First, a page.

how to tell if th io of the database is slow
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How to Tell if the I/O of the Database is Slow (文档 ID 1275596.1)
In this Document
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What is "Slow"?
Response time
Types of IO
Read or Write
Single Block or MultiBlock
Synchronous or Asynchronous.
Expected thresholds for response time
IO Wait Outliers (Intermittent Short IO Delays)
Identifying IO Response Time
Sources in Oracle identifying Response Time
10046 Trace File
System State Dump
Statspack and AWR reports
Discuss Troubleshooting I/O Contention
Oracle Database Backup Service - Version N/A and later
Oracle Database Cloud Exadata Service - Version N/A and later
Oracle Database Cloud Service - Version N/A and later
Oracle Database - Enterprise Edition - Version and later
Oracle Database - Personal Edition - Version and later
Information in this document applies to any platform.
This document outlines some of the thresholds whereby RDBMS Support may consider IO to be slow and thus a
potential reason for a performance problem. It also looks into how to collect the supporting evidence from the
RDBMS perspective. It does not aim to provide diagnostics to understand why the IO is slow nor does it provide
any detailed explanation as to why slow IO may be occurring.
If the underlying cause for slow performance is found to be a result of slow IO at the OS level, then the
appropriate vendor responsible for the IO subsystem (hardware and software) should be engaged to diagnose
and correct the situation.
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The efficiency of IO may be measured in 2 ways :
Response Time
Measured in milliseconds an operation takes to complete. This statistic is gathered by Oracle.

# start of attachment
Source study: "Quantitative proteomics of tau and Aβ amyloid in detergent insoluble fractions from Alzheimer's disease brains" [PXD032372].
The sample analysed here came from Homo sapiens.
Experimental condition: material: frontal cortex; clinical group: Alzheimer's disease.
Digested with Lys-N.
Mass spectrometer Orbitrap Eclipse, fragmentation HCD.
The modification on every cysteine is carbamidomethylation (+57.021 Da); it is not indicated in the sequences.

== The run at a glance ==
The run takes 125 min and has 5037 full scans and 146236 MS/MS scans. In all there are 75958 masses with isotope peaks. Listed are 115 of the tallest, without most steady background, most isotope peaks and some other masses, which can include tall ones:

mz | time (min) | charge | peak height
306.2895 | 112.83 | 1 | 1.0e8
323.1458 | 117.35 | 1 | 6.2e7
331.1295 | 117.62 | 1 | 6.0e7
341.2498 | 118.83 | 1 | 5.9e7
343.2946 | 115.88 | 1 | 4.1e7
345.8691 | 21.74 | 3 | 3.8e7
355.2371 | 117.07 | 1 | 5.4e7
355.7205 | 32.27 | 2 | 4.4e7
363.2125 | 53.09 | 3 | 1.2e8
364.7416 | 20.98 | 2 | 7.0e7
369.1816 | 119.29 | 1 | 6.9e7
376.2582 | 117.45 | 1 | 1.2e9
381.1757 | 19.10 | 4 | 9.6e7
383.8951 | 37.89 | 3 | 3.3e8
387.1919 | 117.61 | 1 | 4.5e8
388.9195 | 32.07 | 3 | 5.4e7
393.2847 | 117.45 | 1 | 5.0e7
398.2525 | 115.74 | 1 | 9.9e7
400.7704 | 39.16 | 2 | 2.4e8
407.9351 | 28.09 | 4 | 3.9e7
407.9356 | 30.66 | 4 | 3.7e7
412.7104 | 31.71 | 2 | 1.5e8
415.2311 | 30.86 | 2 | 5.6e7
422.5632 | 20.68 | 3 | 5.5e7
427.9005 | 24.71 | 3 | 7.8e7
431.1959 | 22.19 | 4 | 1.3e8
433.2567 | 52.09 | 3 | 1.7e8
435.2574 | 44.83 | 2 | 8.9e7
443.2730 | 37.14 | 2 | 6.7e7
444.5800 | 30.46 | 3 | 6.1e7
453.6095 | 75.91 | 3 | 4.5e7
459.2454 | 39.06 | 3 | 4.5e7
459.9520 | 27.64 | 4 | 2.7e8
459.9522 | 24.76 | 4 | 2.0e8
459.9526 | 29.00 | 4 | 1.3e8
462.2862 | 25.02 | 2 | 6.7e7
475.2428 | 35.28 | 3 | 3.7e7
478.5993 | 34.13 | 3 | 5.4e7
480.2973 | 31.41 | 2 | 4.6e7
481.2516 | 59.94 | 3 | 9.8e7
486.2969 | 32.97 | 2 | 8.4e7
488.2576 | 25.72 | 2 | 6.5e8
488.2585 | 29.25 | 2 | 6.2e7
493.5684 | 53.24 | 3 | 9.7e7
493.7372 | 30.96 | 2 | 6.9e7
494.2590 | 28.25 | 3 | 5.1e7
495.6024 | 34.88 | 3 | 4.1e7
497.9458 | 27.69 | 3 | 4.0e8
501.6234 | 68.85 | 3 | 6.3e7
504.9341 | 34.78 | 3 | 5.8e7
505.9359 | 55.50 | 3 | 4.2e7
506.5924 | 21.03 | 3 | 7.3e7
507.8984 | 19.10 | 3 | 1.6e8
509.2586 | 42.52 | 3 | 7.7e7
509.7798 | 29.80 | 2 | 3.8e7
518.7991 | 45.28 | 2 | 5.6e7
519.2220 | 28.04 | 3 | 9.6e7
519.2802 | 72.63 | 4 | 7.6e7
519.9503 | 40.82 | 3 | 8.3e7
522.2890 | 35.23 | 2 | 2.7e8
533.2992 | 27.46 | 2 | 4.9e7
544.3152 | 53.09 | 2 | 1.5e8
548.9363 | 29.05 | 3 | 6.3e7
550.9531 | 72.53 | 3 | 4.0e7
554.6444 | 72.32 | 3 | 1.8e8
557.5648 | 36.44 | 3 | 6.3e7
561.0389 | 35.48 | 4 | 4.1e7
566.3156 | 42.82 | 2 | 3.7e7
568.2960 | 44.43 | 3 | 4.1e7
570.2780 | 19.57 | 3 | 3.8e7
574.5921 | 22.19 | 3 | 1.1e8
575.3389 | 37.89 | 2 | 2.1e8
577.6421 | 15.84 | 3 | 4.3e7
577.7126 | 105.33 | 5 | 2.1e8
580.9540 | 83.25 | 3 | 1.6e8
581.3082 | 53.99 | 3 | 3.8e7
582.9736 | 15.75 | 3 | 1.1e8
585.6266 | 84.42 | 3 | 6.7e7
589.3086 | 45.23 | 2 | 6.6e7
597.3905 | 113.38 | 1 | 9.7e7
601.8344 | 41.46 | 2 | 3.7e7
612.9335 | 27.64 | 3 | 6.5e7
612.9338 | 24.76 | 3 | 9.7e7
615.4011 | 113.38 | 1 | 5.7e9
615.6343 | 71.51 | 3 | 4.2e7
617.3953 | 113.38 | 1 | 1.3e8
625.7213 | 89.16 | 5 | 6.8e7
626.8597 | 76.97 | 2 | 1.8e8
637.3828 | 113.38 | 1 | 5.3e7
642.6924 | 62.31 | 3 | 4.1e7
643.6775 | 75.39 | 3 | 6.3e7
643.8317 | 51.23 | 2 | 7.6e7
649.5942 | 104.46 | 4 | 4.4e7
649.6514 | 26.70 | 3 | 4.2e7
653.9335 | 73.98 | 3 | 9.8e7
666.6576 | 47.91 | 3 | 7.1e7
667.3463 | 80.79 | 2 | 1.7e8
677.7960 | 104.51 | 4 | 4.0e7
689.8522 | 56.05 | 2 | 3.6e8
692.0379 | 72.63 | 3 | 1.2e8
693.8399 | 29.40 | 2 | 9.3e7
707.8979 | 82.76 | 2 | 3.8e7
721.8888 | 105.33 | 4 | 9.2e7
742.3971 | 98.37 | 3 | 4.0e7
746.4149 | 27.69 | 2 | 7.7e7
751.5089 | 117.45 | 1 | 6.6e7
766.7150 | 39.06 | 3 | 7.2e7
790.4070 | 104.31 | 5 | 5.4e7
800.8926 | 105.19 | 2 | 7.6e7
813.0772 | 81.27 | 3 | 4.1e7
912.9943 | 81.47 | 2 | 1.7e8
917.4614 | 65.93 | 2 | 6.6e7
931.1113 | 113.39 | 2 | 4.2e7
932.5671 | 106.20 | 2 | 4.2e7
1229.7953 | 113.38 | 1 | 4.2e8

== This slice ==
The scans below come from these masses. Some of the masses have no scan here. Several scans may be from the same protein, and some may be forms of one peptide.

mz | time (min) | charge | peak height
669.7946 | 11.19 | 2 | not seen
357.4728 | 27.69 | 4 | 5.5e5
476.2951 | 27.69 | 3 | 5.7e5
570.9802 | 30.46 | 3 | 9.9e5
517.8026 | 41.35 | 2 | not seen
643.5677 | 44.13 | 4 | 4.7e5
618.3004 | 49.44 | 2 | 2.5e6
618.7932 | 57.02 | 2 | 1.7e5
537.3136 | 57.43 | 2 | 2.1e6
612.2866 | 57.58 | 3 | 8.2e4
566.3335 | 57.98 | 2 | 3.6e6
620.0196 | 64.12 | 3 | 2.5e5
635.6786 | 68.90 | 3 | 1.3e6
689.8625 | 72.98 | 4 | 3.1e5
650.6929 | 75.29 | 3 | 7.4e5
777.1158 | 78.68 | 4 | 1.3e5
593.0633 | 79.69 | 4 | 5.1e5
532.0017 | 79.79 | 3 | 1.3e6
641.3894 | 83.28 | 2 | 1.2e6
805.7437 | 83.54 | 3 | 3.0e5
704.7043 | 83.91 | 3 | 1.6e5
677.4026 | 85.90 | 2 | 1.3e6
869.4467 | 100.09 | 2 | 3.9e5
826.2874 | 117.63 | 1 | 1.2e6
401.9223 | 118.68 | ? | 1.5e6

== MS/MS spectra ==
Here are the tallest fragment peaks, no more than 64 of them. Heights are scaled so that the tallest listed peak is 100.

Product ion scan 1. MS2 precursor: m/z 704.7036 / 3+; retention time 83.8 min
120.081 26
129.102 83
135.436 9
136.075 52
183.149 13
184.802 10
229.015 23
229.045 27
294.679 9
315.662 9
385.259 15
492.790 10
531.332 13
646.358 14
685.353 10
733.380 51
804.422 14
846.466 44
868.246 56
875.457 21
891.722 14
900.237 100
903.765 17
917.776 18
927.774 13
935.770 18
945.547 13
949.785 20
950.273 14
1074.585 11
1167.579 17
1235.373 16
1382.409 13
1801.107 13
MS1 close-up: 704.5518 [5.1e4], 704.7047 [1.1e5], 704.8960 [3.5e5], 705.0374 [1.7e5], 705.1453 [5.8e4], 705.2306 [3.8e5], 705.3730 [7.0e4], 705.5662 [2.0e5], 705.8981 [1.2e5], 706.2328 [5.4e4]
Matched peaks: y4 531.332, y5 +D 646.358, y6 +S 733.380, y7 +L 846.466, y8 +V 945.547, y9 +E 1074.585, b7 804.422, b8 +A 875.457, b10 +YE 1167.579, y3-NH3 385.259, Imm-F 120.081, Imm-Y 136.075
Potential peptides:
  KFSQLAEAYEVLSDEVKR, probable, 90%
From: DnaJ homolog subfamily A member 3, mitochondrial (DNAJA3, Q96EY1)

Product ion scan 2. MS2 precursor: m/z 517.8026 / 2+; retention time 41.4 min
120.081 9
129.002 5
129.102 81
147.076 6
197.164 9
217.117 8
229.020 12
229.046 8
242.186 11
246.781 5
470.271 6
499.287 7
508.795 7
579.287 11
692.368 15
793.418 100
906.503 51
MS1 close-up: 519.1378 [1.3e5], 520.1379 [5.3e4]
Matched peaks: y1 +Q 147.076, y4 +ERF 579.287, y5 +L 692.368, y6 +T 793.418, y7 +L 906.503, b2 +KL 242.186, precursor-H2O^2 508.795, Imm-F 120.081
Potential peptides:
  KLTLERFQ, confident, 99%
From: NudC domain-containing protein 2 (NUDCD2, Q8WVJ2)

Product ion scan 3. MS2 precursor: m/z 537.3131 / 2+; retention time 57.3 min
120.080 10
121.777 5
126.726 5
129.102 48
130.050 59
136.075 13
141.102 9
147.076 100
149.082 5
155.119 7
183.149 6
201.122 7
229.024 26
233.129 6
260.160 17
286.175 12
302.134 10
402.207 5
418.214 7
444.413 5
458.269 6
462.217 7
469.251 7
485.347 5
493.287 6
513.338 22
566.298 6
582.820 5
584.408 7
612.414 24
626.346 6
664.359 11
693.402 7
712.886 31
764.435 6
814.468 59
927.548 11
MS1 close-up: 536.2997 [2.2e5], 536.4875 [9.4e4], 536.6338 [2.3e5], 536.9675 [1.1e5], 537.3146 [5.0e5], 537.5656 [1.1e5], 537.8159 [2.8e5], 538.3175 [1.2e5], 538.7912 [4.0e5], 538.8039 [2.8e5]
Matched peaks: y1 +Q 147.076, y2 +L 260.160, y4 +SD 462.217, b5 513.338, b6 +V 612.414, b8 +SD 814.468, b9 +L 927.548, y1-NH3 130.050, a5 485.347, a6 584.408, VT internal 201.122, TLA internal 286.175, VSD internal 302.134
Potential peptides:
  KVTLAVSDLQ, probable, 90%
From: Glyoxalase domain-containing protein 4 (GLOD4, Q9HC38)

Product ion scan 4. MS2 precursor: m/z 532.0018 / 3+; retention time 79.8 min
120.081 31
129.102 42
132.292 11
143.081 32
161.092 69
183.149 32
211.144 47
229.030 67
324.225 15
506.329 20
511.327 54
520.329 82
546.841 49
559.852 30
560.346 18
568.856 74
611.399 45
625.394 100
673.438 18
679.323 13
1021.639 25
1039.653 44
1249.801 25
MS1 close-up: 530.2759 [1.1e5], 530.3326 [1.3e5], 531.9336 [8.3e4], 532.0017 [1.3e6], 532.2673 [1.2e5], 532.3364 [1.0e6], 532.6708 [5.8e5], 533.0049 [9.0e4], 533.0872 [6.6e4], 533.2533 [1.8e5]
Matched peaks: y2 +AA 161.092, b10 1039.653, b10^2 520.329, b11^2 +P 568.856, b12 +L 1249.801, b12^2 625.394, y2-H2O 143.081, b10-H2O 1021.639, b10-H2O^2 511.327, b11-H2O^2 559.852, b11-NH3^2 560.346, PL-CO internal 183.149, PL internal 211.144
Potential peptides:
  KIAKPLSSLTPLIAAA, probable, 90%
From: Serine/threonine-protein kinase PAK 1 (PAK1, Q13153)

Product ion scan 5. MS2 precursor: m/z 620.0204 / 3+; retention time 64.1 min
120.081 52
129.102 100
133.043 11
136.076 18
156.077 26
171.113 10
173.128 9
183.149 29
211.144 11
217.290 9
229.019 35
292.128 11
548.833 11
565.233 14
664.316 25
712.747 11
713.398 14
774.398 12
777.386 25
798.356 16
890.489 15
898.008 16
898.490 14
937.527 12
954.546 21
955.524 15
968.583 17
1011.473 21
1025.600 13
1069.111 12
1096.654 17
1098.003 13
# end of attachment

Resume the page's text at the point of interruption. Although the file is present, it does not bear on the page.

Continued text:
Measured as the number of operations per unit of time. This is calculated using OS tools for example iostat
on Unix.
As this document concentrates on how to determine whether IO is slow from the perspective of Oracle, we will
not go into detail on throughput and how it is measured. The following document describes how to install and
use OS Watcher in order to collect and archive iostat information as well as other OS information:
Document 301137.1 OS Watcher User Guide
For help in troubleshooting see
Document 223117.1 Troubleshooting I/O-related waits
What is "Slow"?
"Slow" is a very subjective term and depends largely upon the expectations of the system and the hardware from
the user. Users with Enterprise Storage Systems may expect all IO requests to return in 10ms or less while
individuals with an old laptop computer using an external disk connected via an ancient USB 1.0 interface may
well have different expectations!
Additionally, end users will come to expect a certain level of response time for their OLTP requests and reports. If
the response time changes dramatically, it could be due to a dramatic change in average IO response time even
though both old and new response times are less than what may be deemed as the standard reasonable IO
response time (e.g. degradation from 3ms to 9ms may have a significant impact on application performance but
IO may not be considered 'slow' until time goes above 20ms). The reasons for the IO response time change are
varied, examples may include migrating from file system cache to shared disk where there is no file system
caching or changing of system backup schedules such that its IO traffic overlaps with a batch job.
One of the ways that you can detect such changes is to record performance statistics during periods of normal
performance for comparison purposes when performance issues are reported using a tool such as OS Watcher:
Document 301137.1 OS Watcher User Guide
Response time
Hardware does not necessarily respond in a uniform fashion for each IO request; there are always likely to be
peaks and troughs. It is therefore common to measure response time using an average.
Note: In order to mitigate the effects of high/low value anomalies, the size of the sampled data set needs to
be 'significant'. To this end, the number of samples should be at least 1000 operations per hour in order to be
considered reliable and usable for decision making.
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